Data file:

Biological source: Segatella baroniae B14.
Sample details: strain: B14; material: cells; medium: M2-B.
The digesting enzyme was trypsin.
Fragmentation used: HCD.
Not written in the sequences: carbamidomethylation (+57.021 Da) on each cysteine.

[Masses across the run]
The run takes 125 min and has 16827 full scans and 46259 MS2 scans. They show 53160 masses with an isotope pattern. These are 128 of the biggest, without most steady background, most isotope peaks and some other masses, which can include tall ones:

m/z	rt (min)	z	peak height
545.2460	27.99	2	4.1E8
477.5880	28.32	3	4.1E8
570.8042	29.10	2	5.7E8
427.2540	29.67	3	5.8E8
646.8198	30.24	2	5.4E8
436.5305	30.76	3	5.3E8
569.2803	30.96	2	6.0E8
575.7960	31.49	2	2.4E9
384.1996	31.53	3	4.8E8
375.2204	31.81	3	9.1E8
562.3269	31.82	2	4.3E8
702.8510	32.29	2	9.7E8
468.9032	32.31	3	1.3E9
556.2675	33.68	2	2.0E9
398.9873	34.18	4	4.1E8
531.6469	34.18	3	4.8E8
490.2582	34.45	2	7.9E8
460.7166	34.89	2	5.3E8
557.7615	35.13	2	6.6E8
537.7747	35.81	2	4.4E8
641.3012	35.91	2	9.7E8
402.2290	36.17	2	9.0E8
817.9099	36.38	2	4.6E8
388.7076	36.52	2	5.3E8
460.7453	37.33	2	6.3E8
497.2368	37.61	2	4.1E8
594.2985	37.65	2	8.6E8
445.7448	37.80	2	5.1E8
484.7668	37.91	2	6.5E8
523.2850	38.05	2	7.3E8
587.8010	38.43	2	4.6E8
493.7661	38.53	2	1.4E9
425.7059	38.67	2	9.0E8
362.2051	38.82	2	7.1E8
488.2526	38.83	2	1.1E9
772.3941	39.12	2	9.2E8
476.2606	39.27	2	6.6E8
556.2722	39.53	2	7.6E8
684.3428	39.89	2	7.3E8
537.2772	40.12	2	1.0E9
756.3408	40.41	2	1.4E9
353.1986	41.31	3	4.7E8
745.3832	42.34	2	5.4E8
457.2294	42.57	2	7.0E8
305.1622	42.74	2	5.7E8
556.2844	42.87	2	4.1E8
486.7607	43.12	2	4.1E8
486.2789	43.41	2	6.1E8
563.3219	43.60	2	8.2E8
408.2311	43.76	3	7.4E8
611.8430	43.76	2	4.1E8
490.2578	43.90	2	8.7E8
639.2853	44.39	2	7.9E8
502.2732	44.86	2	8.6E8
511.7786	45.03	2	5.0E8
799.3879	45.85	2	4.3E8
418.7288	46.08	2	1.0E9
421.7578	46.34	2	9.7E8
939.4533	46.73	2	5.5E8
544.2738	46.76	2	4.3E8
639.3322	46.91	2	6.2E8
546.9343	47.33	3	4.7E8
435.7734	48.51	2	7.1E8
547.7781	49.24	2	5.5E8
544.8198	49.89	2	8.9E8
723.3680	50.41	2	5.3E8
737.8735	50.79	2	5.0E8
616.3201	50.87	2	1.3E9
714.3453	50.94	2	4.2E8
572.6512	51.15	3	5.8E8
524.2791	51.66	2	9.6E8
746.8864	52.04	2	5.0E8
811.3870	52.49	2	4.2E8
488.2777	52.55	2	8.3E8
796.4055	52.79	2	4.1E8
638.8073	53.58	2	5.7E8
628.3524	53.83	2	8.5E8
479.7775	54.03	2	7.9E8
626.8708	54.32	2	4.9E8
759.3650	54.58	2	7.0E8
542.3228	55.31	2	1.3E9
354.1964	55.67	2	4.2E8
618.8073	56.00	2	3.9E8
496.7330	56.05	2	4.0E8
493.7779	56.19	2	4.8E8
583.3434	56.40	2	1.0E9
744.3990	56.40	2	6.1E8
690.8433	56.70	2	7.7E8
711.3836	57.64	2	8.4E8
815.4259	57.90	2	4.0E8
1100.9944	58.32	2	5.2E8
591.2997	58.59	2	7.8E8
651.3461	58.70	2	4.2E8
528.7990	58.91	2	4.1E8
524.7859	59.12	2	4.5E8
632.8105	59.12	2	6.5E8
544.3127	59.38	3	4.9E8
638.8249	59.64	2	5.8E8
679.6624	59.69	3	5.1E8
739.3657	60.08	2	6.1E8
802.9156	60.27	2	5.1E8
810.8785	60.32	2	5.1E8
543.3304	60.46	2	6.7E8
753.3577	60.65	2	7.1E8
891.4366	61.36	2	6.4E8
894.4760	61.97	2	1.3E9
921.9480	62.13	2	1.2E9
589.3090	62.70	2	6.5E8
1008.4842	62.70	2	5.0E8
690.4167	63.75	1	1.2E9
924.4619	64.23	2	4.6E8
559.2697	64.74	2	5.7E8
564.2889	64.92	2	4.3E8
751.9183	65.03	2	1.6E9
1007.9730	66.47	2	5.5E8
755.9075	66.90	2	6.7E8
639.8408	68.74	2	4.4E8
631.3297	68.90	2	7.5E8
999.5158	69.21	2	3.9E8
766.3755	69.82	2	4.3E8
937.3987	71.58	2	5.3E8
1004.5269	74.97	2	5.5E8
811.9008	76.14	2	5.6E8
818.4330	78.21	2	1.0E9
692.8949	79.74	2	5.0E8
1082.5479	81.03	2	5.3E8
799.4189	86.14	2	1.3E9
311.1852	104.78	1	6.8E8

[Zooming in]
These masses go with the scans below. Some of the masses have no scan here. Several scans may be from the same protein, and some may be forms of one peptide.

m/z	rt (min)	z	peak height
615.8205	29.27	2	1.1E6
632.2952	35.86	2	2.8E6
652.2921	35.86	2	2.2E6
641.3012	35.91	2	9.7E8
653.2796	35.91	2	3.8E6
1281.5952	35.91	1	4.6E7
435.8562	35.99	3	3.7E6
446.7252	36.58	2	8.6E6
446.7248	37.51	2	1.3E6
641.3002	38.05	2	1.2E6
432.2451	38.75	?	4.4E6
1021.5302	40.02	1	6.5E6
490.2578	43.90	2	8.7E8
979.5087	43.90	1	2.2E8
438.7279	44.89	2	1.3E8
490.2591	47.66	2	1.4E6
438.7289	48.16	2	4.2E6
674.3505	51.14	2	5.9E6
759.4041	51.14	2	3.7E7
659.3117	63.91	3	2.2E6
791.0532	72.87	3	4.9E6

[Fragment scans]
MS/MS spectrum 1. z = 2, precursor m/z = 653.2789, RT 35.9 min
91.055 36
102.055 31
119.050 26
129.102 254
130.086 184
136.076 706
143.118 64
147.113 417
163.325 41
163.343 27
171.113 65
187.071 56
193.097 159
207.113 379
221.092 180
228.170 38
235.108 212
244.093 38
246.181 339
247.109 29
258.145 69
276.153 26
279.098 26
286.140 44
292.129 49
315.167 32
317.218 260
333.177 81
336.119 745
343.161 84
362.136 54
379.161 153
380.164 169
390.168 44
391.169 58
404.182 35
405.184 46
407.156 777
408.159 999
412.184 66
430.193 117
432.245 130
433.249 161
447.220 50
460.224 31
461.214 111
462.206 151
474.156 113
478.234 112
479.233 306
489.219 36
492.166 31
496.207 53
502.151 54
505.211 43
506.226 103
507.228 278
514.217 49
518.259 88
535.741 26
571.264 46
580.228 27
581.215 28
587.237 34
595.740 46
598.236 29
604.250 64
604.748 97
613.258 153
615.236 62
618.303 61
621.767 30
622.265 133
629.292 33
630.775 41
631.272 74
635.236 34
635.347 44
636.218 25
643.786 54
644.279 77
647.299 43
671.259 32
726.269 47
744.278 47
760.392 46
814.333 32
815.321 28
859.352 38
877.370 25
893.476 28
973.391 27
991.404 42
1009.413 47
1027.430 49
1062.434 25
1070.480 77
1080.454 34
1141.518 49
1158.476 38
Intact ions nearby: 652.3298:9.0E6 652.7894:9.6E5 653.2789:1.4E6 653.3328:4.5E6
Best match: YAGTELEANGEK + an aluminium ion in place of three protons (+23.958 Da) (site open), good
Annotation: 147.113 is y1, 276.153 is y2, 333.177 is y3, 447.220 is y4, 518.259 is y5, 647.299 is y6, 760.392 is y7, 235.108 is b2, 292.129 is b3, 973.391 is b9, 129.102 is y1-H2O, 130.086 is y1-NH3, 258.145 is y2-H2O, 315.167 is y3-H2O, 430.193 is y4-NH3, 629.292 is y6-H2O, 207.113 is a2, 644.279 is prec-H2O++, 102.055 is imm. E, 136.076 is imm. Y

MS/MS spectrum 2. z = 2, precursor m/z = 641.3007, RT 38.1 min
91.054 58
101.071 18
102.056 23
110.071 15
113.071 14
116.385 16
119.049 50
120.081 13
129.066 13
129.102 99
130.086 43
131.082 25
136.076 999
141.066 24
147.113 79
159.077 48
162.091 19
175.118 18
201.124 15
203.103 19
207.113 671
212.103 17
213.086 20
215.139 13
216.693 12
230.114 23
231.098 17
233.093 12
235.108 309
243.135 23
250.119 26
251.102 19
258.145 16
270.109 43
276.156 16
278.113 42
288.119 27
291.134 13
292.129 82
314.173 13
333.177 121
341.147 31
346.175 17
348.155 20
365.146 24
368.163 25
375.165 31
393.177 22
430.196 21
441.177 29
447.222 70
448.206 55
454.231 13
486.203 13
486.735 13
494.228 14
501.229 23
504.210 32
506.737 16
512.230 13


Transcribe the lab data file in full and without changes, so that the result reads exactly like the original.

Biological source: Segatella baroniae B14.
Sample details: strain: B14; material: cells; medium: M2-B.
The digesting enzyme was trypsin.
Fragmentation used: HCD.
Not written in the sequences: carbamidomethylation (+57.021 Da) on each cysteine.

[Masses across the run]
The run takes 125 min and has 16827 full scans and 46259 MS2 scans. They show 53160 masses with an isotope pattern. These are 128 of the biggest, without most steady background, most isotope peaks and some other masses, which can include tall ones:

m/z	rt (min)	z	peak height
545.2460	27.99	2	4.1E8
477.5880	28.32	3	4.1E8
570.8042	29.10	2	5.7E8
427.2540	29.67	3	5.8E8
646.8198	30.24	2	5.4E8
436.5305	30.76	3	5.3E8
569.2803	30.96	2	6.0E8
575.7960	31.49	2	2.4E9
384.1996	31.53	3	4.8E8
375.2204	31.81	3	9.1E8
562.3269	31.82	2	4.3E8
702.8510	32.29	2	9.7E8
468.9032	32.31	3	1.3E9
556.2675	33.68	2	2.0E9
398.9873	34.18	4	4.1E8
531.6469	34.18	3	4.8E8
490.2582	34.45	2	7.9E8
460.7166	34.89	2	5.3E8
557.7615	35.13	2	6.6E8
537.7747	35.81	2	4.4E8
641.3012	35.91	2	9.7E8
402.2290	36.17	2	9.0E8
817.9099	36.38	2	4.6E8
388.7076	36.52	2	5.3E8
460.7453	37.33	2	6.3E8
497.2368	37.61	2	4.1E8
594.2985	37.65	2	8.6E8
445.7448	37.80	2	5.1E8
484.7668	37.91	2	6.5E8
523.2850	38.05	2	7.3E8
587.8010	38.43	2	4.6E8
493.7661	38.53	2	1.4E9
425.7059	38.67	2	9.0E8
362.2051	38.82	2	7.1E8
488.2526	38.83	2	1.1E9
772.3941	39.12	2	9.2E8
476.2606	39.27	2	6.6E8
556.2722	39.53	2	7.6E8
684.3428	39.89	2	7.3E8
537.2772	40.12	2	1.0E9
756.3408	40.41	2	1.4E9
353.1986	41.31	3	4.7E8
745.3832	42.34	2	5.4E8
457.2294	42.57	2	7.0E8
305.1622	42.74	2	5.7E8
556.2844	42.87	2	4.1E8
486.7607	43.12	2	4.1E8
486.2789	43.41	2	6.1E8
563.3219	43.60	2	8.2E8
408.2311	43.76	3	7.4E8
611.8430	43.76	2	4.1E8
490.2578	43.90	2	8.7E8
639.2853	44.39	2	7.9E8
502.2732	44.86	2	8.6E8
511.7786	45.03	2	5.0E8
799.3879	45.85	2	4.3E8
418.7288	46.08	2	1.0E9
421.7578	46.34	2	9.7E8
939.4533	46.73	2	5.5E8
544.2738	46.76	2	4.3E8
639.3322	46.91	2	6.2E8
546.9343	47.33	3	4.7E8
435.7734	48.51	2	7.1E8
547.7781	49.24	2	5.5E8
544.8198	49.89	2	8.9E8
723.3680	50.41	2	5.3E8
737.8735	50.79	2	5.0E8
616.3201	50.87	2	1.3E9
714.3453	50.94	2	4.2E8
572.6512	51.15	3	5.8E8
524.2791	51.66	2	9.6E8
746.8864	52.04	2	5.0E8
811.3870	52.49	2	4.2E8
488.2777	52.55	2	8.3E8
796.4055	52.79	2	4.1E8
638.8073	53.58	2	5.7E8
628.3524	53.83	2	8.5E8
479.7775	54.03	2	7.9E8
626.8708	54.32	2	4.9E8
759.3650	54.58	2	7.0E8
542.3228	55.31	2	1.3E9
354.1964	55.67	2	4.2E8
618.8073	56.00	2	3.9E8
496.7330	56.05	2	4.0E8
493.7779	56.19	2	4.8E8
583.3434	56.40	2	1.0E9
744.3990	56.40	2	6.1E8
690.8433	56.70	2	7.7E8
711.3836	57.64	2	8.4E8
815.4259	57.90	2	4.0E8
1100.9944	58.32	2	5.2E8
591.2997	58.59	2	7.8E8
651.3461	58.70	2	4.2E8
528.7990	58.91	2	4.1E8
524.7859	59.12	2	4.5E8
632.8105	59.12	2	6.5E8
544.3127	59.38	3	4.9E8
638.8249	59.64	2	5.8E8
679.6624	59.69	3	5.1E8
739.3657	60.08	2	6.1E8
802.9156	60.27	2	5.1E8
810.8785	60.32	2	5.1E8
543.3304	60.46	2	6.7E8
753.3577	60.65	2	7.1E8
891.4366	61.36	2	6.4E8
894.4760	61.97	2	1.3E9
921.9480	62.13	2	1.2E9
589.3090	62.70	2	6.5E8
1008.4842	62.70	2	5.0E8
690.4167	63.75	1	1.2E9
924.4619	64.23	2	4.6E8
559.2697	64.74	2	5.7E8
564.2889	64.92	2	4.3E8
751.9183	65.03	2	1.6E9
1007.9730	66.47	2	5.5E8
755.9075	66.90	2	6.7E8
639.8408	68.74	2	4.4E8
631.3297	68.90	2	7.5E8
999.5158	69.21	2	3.9E8
766.3755	69.82	2	4.3E8
937.3987	71.58	2	5.3E8
1004.5269	74.97	2	5.5E8
811.9008	76.14	2	5.6E8
818.4330	78.21	2	1.0E9
692.8949	79.74	2	5.0E8
1082.5479	81.03	2	5.3E8
799.4189	86.14	2	1.3E9
311.1852	104.78	1	6.8E8

[Zooming in]
These masses go with the scans below. Some of the masses have no scan here. Several scans may be from the same protein, and some may be forms of one peptide.

m/z	rt (min)	z	peak height
615.8205	29.27	2	1.1E6
632.2952	35.86	2	2.8E6
652.2921	35.86	2	2.2E6
641.3012	35.91	2	9.7E8
653.2796	35.91	2	3.8E6
1281.5952	35.91	1	4.6E7
435.8562	35.99	3	3.7E6
446.7252	36.58	2	8.6E6
446.7248	37.51	2	1.3E6
641.3002	38.05	2	1.2E6
432.2451	38.75	?	4.4E6
1021.5302	40.02	1	6.5E6
490.2578	43.90	2	8.7E8
979.5087	43.90	1	2.2E8
438.7279	44.89	2	1.3E8
490.2591	47.66	2	1.4E6
438.7289	48.16	2	4.2E6
674.3505	51.14	2	5.9E6
759.4041	51.14	2	3.7E7
659.3117	63.91	3	2.2E6
791.0532	72.87	3	4.9E6

[Fragment scans]
MS/MS spectrum 1. z = 2, precursor m/z = 653.2789, RT 35.9 min
91.055 36
102.055 31
119.050 26
129.102 254
130.086 184
136.076 706
143.118 64
147.113 417
163.325 41
163.343 27
171.113 65
187.071 56
193.097 159
207.113 379
221.092 180
228.170 38
235.108 212
244.093 38
246.181 339
247.109 29
258.145 69
276.153 26
279.098 26
286.140 44
292.129 49
315.167 32
317.218 260
333.177 81
336.119 745
343.161 84
362.136 54
379.161 153
380.164 169
390.168 44
391.169 58
404.182 35
405.184 46
407.156 777
408.159 999
412.184 66
430.193 117
432.245 130
433.249 161
447.220 50
460.224 31
461.214 111
462.206 151
474.156 113
478.234 112
479.233 306
489.219 36
492.166 31
496.207 53
502.151 54
505.211 43
506.226 103
507.228 278
514.217 49
518.259 88
535.741 26
571.264 46
580.228 27
581.215 28
587.237 34
595.740 46
598.236 29
604.250 64
604.748 97
613.258 153
615.236 62
618.303 61
621.767 30
622.265 133
629.292 33
630.775 41
631.272 74
635.236 34
635.347 44
636.218 25
643.786 54
644.279 77
647.299 43
671.259 32
726.269 47
744.278 47
760.392 46
814.333 32
815.321 28
859.352 38
877.370 25
893.476 28
973.391 27
991.404 42
1009.413 47
1027.430 49
1062.434 25
1070.480 77
1080.454 34
1141.518 49
1158.476 38
Intact ions nearby: 652.3298:9.0E6 652.7894:9.6E5 653.2789:1.4E6 653.3328:4.5E6
Best match: YAGTELEANGEK + an aluminium ion in place of three protons (+23.958 Da) (site open), good
Annotation: 147.113 is y1, 276.153 is y2, 333.177 is y3, 447.220 is y4, 518.259 is y5, 647.299 is y6, 760.392 is y7, 235.108 is b2, 292.129 is b3, 973.391 is b9, 129.102 is y1-H2O, 130.086 is y1-NH3, 258.145 is y2-H2O, 315.167 is y3-H2O, 430.193 is y4-NH3, 629.292 is y6-H2O, 207.113 is a2, 644.279 is prec-H2O++, 102.055 is imm. E, 136.076 is imm. Y

MS/MS spectrum 2. z = 2, precursor m/z = 641.3007, RT 38.1 min
91.054 58
101.071 18
102.056 23
110.071 15
113.071 14
116.385 16
119.049 50
120.081 13
129.066 13
129.102 99
130.086 43
131.082 25
136.076 999
141.066 24
147.113 79
159.077 48
162.091 19
175.118 18
201.124 15
203.103 19
207.113 671
212.103 17
213.086 20
215.139 13
216.693 12
230.114 23
231.098 17
233.093 12
235.108 309
243.135 23
250.119 26
251.102 19
258.145 16
270.109 43
276.156 16
278.113 42
288.119 27
291.134 13
292.129 82
314.173 13
333.177 121
341.147 31
346.175 17
348.155 20
365.146 24
368.163 25
375.165 31
393.177 22
430.196 21
441.177 29
447.222 70
448.206 55
454.231 13
486.203 13
486.735 13
494.228 14
501.229 23
504.210 32
506.737 16
512.230 13